The Weal – SAIT student newspaper
By Séamus Smyth

Being the teacher’s pet has never exactly been a desired title for any student, but how about being a teacher’s “friend”?

With approximately half of Canada’s population having a Facebook account, it is clear that it is no longer just college students joining in on the social media hoopla. Yet, SAIT currently stands today without a policy defining ideal student/instructor interaction within the profile hoarder.

SAIT Vice President of Academic, Dr. Gordon Nixon explained that the way students and teachers interact with one another over social media remains an evolving conversation and not just on this particular campus.

“It’s a topic that is being discussed throughout academia in North America: we are not lagging, we are not leading and we are aware of it. We are addressing the issue,” he said.

Introducing new policies, such as one regarding social networking, set “significant direction,” but more importantly, take considerable time to put into writing, explained Nixon.

He said the idea for a document that outlined certain social media policies arose last year during the academia council meetings.  Academia council is a group formed of one third students, a third faculty members and a third of administration.

Yet, the discussion failed to take lift off and the academia team is back again this year conversing over issues surrounding social media.

While SAIT administration struggle to keep pace with the growing social media phenomenon, many students have already made up their mind on the issue.

“For me it is the same as with bosses.  Facebook isn’t the medium for professional relationships, it’s mainly just for friends.  There is stuff on Facebook that can be inappropriate for people in an authoritative position to see,” said Richard Coulson from the IT tech program.

Electrical student Nick Nori brought an interesting attitude to the query, mentioning that many of his instructors are experts in their fields; therefore Facebook could serve as tool for asking questions and seeking advice on work-related issues.
Legal assistant student, Josie Beness believed that accepting a friend request from a teacher or vice versa was fine the minute one has graduated from their particular program.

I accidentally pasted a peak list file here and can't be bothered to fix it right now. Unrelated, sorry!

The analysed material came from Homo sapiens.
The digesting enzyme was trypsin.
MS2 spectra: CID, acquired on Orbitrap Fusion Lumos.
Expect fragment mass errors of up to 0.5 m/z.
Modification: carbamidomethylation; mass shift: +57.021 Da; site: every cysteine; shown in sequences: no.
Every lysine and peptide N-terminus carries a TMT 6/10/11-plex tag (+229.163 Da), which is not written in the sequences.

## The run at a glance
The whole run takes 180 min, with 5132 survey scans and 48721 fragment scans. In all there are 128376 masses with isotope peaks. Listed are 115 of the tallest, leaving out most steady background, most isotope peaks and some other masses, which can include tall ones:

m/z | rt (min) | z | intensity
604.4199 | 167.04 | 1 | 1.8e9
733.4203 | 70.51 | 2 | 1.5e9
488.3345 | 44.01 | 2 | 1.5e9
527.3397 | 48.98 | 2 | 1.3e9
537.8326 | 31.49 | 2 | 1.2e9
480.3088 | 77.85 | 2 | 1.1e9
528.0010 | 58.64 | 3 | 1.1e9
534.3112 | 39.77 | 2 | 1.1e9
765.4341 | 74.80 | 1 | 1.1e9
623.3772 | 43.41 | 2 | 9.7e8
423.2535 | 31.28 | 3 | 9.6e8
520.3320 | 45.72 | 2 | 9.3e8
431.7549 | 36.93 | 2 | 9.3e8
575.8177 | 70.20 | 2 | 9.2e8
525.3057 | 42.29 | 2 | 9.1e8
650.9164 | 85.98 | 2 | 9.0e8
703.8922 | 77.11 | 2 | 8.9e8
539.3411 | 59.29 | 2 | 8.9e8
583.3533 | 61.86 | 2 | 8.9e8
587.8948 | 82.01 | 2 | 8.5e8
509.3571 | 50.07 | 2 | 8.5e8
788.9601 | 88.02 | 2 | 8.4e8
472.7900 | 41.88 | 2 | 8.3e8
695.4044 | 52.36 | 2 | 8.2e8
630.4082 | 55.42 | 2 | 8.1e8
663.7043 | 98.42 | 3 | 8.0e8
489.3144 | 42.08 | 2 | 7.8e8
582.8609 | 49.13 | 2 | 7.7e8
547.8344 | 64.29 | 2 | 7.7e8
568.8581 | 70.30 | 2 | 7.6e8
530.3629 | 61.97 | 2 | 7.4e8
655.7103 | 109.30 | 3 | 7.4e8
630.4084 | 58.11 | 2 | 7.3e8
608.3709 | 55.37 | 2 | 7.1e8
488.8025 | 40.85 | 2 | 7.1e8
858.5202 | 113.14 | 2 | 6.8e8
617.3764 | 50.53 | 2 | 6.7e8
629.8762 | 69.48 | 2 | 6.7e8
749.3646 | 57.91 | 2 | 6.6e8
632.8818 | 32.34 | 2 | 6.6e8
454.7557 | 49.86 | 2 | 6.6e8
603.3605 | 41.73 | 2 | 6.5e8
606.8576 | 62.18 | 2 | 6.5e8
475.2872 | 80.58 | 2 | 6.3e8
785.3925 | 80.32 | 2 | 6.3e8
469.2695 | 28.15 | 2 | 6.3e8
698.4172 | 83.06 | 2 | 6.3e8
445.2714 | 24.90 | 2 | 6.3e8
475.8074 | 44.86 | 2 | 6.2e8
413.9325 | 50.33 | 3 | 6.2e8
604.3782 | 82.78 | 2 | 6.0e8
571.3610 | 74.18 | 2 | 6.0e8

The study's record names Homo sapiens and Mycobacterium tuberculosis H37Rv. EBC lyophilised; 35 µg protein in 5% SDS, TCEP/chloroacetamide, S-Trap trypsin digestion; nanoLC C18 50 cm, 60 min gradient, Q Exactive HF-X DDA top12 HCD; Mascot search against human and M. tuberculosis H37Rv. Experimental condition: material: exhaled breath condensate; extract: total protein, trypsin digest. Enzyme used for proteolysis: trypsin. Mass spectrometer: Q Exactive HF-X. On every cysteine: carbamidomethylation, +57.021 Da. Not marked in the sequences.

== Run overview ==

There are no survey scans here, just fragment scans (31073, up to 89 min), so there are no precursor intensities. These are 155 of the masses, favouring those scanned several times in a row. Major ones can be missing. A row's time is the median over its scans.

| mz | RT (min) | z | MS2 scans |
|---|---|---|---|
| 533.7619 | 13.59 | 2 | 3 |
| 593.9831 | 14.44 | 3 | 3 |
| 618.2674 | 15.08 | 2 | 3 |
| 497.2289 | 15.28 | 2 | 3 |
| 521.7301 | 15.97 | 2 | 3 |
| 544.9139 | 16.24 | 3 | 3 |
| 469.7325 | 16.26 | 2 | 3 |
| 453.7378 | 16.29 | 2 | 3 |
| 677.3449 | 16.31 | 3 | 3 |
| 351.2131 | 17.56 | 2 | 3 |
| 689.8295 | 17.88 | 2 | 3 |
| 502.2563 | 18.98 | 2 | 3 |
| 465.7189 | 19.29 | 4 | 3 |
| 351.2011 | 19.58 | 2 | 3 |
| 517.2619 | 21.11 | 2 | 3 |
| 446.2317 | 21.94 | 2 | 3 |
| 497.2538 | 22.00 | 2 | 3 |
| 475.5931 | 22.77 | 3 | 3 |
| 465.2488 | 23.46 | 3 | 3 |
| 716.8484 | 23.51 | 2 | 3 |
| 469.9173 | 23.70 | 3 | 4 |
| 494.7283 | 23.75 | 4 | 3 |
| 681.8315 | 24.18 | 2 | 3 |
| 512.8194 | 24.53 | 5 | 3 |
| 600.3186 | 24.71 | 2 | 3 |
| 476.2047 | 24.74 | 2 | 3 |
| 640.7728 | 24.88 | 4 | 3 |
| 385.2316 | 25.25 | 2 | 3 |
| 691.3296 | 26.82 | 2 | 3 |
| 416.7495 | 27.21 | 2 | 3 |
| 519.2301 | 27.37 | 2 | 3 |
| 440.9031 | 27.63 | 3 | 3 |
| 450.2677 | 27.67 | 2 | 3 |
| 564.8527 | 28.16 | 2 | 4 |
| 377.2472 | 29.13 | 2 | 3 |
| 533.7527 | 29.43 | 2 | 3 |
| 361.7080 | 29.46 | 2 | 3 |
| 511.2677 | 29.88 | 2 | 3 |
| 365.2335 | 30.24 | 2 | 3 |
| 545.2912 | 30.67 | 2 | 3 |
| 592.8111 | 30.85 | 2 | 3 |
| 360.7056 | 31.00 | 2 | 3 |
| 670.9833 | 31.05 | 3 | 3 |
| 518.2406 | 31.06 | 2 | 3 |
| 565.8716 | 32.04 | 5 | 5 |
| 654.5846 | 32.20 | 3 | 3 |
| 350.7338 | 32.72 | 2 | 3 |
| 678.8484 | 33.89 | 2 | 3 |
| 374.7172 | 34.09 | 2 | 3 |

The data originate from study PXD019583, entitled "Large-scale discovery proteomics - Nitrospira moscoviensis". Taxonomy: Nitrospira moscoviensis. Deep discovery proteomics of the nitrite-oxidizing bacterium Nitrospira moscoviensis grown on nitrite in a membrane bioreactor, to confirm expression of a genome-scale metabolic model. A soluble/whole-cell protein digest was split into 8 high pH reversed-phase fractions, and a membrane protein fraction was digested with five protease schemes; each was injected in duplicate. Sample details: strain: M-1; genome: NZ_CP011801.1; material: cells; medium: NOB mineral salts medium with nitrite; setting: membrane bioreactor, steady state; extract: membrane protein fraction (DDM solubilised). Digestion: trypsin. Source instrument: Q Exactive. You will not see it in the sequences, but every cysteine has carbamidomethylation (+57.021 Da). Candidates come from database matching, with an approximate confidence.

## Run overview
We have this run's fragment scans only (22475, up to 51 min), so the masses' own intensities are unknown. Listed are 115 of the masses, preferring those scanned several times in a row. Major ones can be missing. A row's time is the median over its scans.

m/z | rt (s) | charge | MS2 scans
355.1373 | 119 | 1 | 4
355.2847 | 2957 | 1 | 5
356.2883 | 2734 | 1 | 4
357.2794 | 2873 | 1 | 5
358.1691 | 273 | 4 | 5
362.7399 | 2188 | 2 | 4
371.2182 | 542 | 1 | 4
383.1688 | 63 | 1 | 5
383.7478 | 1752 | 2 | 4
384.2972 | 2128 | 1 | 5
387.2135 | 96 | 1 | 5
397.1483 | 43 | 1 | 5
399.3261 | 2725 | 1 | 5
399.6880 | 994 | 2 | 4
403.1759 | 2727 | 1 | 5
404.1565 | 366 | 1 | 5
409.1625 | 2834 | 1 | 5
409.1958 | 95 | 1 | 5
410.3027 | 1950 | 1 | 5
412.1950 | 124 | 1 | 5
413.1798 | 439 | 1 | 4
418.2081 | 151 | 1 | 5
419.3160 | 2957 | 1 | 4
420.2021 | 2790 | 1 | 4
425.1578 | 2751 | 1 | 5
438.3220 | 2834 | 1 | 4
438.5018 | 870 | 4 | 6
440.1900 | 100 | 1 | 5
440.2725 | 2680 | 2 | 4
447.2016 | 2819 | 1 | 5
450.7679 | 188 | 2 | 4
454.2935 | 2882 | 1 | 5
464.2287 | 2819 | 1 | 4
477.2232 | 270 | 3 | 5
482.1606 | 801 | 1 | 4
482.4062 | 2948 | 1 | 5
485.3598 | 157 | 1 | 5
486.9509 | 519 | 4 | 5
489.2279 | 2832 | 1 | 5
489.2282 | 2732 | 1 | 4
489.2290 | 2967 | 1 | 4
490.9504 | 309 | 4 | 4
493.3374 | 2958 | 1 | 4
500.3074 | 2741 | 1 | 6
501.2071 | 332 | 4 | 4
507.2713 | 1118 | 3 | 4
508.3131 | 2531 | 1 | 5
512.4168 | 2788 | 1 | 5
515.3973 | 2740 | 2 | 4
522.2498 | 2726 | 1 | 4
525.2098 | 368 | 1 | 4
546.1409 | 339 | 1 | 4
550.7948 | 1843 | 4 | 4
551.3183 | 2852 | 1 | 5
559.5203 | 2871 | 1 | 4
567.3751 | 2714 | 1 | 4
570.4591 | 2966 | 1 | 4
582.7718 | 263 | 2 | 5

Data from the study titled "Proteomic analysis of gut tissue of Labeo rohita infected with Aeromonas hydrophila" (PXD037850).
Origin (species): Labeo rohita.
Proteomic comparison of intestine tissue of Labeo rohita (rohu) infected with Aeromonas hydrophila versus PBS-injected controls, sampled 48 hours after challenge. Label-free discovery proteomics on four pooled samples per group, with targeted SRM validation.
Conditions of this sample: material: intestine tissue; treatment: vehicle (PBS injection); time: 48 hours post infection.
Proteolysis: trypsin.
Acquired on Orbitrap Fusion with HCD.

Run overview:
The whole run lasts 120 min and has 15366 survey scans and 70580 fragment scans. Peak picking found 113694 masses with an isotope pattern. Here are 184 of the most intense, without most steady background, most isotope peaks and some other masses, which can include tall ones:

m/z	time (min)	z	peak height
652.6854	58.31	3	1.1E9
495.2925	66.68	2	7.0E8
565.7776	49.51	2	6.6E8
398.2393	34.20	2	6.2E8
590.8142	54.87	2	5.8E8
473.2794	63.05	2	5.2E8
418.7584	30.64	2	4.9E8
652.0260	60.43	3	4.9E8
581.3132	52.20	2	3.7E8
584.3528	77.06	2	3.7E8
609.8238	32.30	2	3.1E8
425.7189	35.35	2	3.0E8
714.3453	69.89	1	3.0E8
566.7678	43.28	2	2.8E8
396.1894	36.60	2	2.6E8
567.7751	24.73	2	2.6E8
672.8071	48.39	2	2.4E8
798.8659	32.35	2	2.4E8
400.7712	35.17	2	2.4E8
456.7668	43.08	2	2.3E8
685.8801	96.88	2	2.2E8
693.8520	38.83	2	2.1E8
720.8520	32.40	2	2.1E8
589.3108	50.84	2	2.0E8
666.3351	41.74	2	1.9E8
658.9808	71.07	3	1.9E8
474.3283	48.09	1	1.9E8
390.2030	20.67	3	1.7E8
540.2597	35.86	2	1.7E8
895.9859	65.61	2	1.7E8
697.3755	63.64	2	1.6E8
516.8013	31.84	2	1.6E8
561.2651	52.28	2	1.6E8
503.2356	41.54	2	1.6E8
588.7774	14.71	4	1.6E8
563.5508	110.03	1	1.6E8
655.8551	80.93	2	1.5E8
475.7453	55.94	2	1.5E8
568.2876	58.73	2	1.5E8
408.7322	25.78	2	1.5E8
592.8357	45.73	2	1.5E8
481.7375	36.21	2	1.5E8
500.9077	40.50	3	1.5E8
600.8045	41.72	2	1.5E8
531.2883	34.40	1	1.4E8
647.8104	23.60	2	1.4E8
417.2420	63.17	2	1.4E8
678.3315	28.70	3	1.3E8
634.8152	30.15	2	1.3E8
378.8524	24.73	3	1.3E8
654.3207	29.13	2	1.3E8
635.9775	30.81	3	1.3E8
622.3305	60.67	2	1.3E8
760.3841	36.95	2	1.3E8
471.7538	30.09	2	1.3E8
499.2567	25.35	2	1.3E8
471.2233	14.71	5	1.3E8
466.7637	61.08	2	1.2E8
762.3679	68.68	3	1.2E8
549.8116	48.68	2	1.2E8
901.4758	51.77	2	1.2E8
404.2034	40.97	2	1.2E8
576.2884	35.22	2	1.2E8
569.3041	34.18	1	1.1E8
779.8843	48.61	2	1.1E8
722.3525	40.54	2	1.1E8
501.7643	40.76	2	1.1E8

This perspective was one that intrigued the head of the SAIT journalism department, Willem Sijpheer. The Academic chair agreed that becoming friends after graduation could be a mutually beneficial and acceptable situation, especially for beginning journalists, because both instructors and students have a wealth of information regarding local and global issues.

“There are three steps for journalists – get to the creation of news, report it, and to get the information out.  Facebook is a great way to get information out; it’s almost instantaneous. I love the technology, I love what is happening and I love the whole social structure,” he said.

Yet, that was as far as Sijpheer chose to go when complementing the largest social network on the planet. He was particularly adamant on the point that students and instructors must respect each other’s boundaries when operating on Facebook in the school setting.

“There should be a level of professionalism– we are here to teach and the students are here to learn,” he said.

He also took a few swipes at the naming convention, suggesting that it is less about one’s actual friends and more about a way to gather information about others.

He theorized that the use of “friend” over the site may be an inaccurate portrayal of friendship and that students should tread more cautiously in the boundless web of social media.

“We need time to think about certain things before we share them.  Once it is out, it is really out and we don’t realize what we’ve done.  We need to relax and ensure that the right information goes out.”

So while the journalism department has a clear opportunity to benefit from the ubiquitous use of the book with a million faces, the SAIT business department is obviously forced to look at the scenario from a business perspective.

Similar to Sijpheer, Business Administrative Information Management (AIM) Academic Chair, Loanne Benner said she didn’t think students and instructors becoming “friends” was appropriate, however the opportunities for the positive use of Facebook were endless at SAIT.

“It could be used to put on success stories from our past grads or share conferences and events that we have coming up.  This is information that we could share with students.  If there are other things happening and students can use Facebook to pass it along then that’s great.”

Benner said she looked forward to seeing how the SAIT campus evolves with Facebook and social media in general over the next few years.

“It will continue to take off. People need to embrace the fact that it is here and it is here to stay.”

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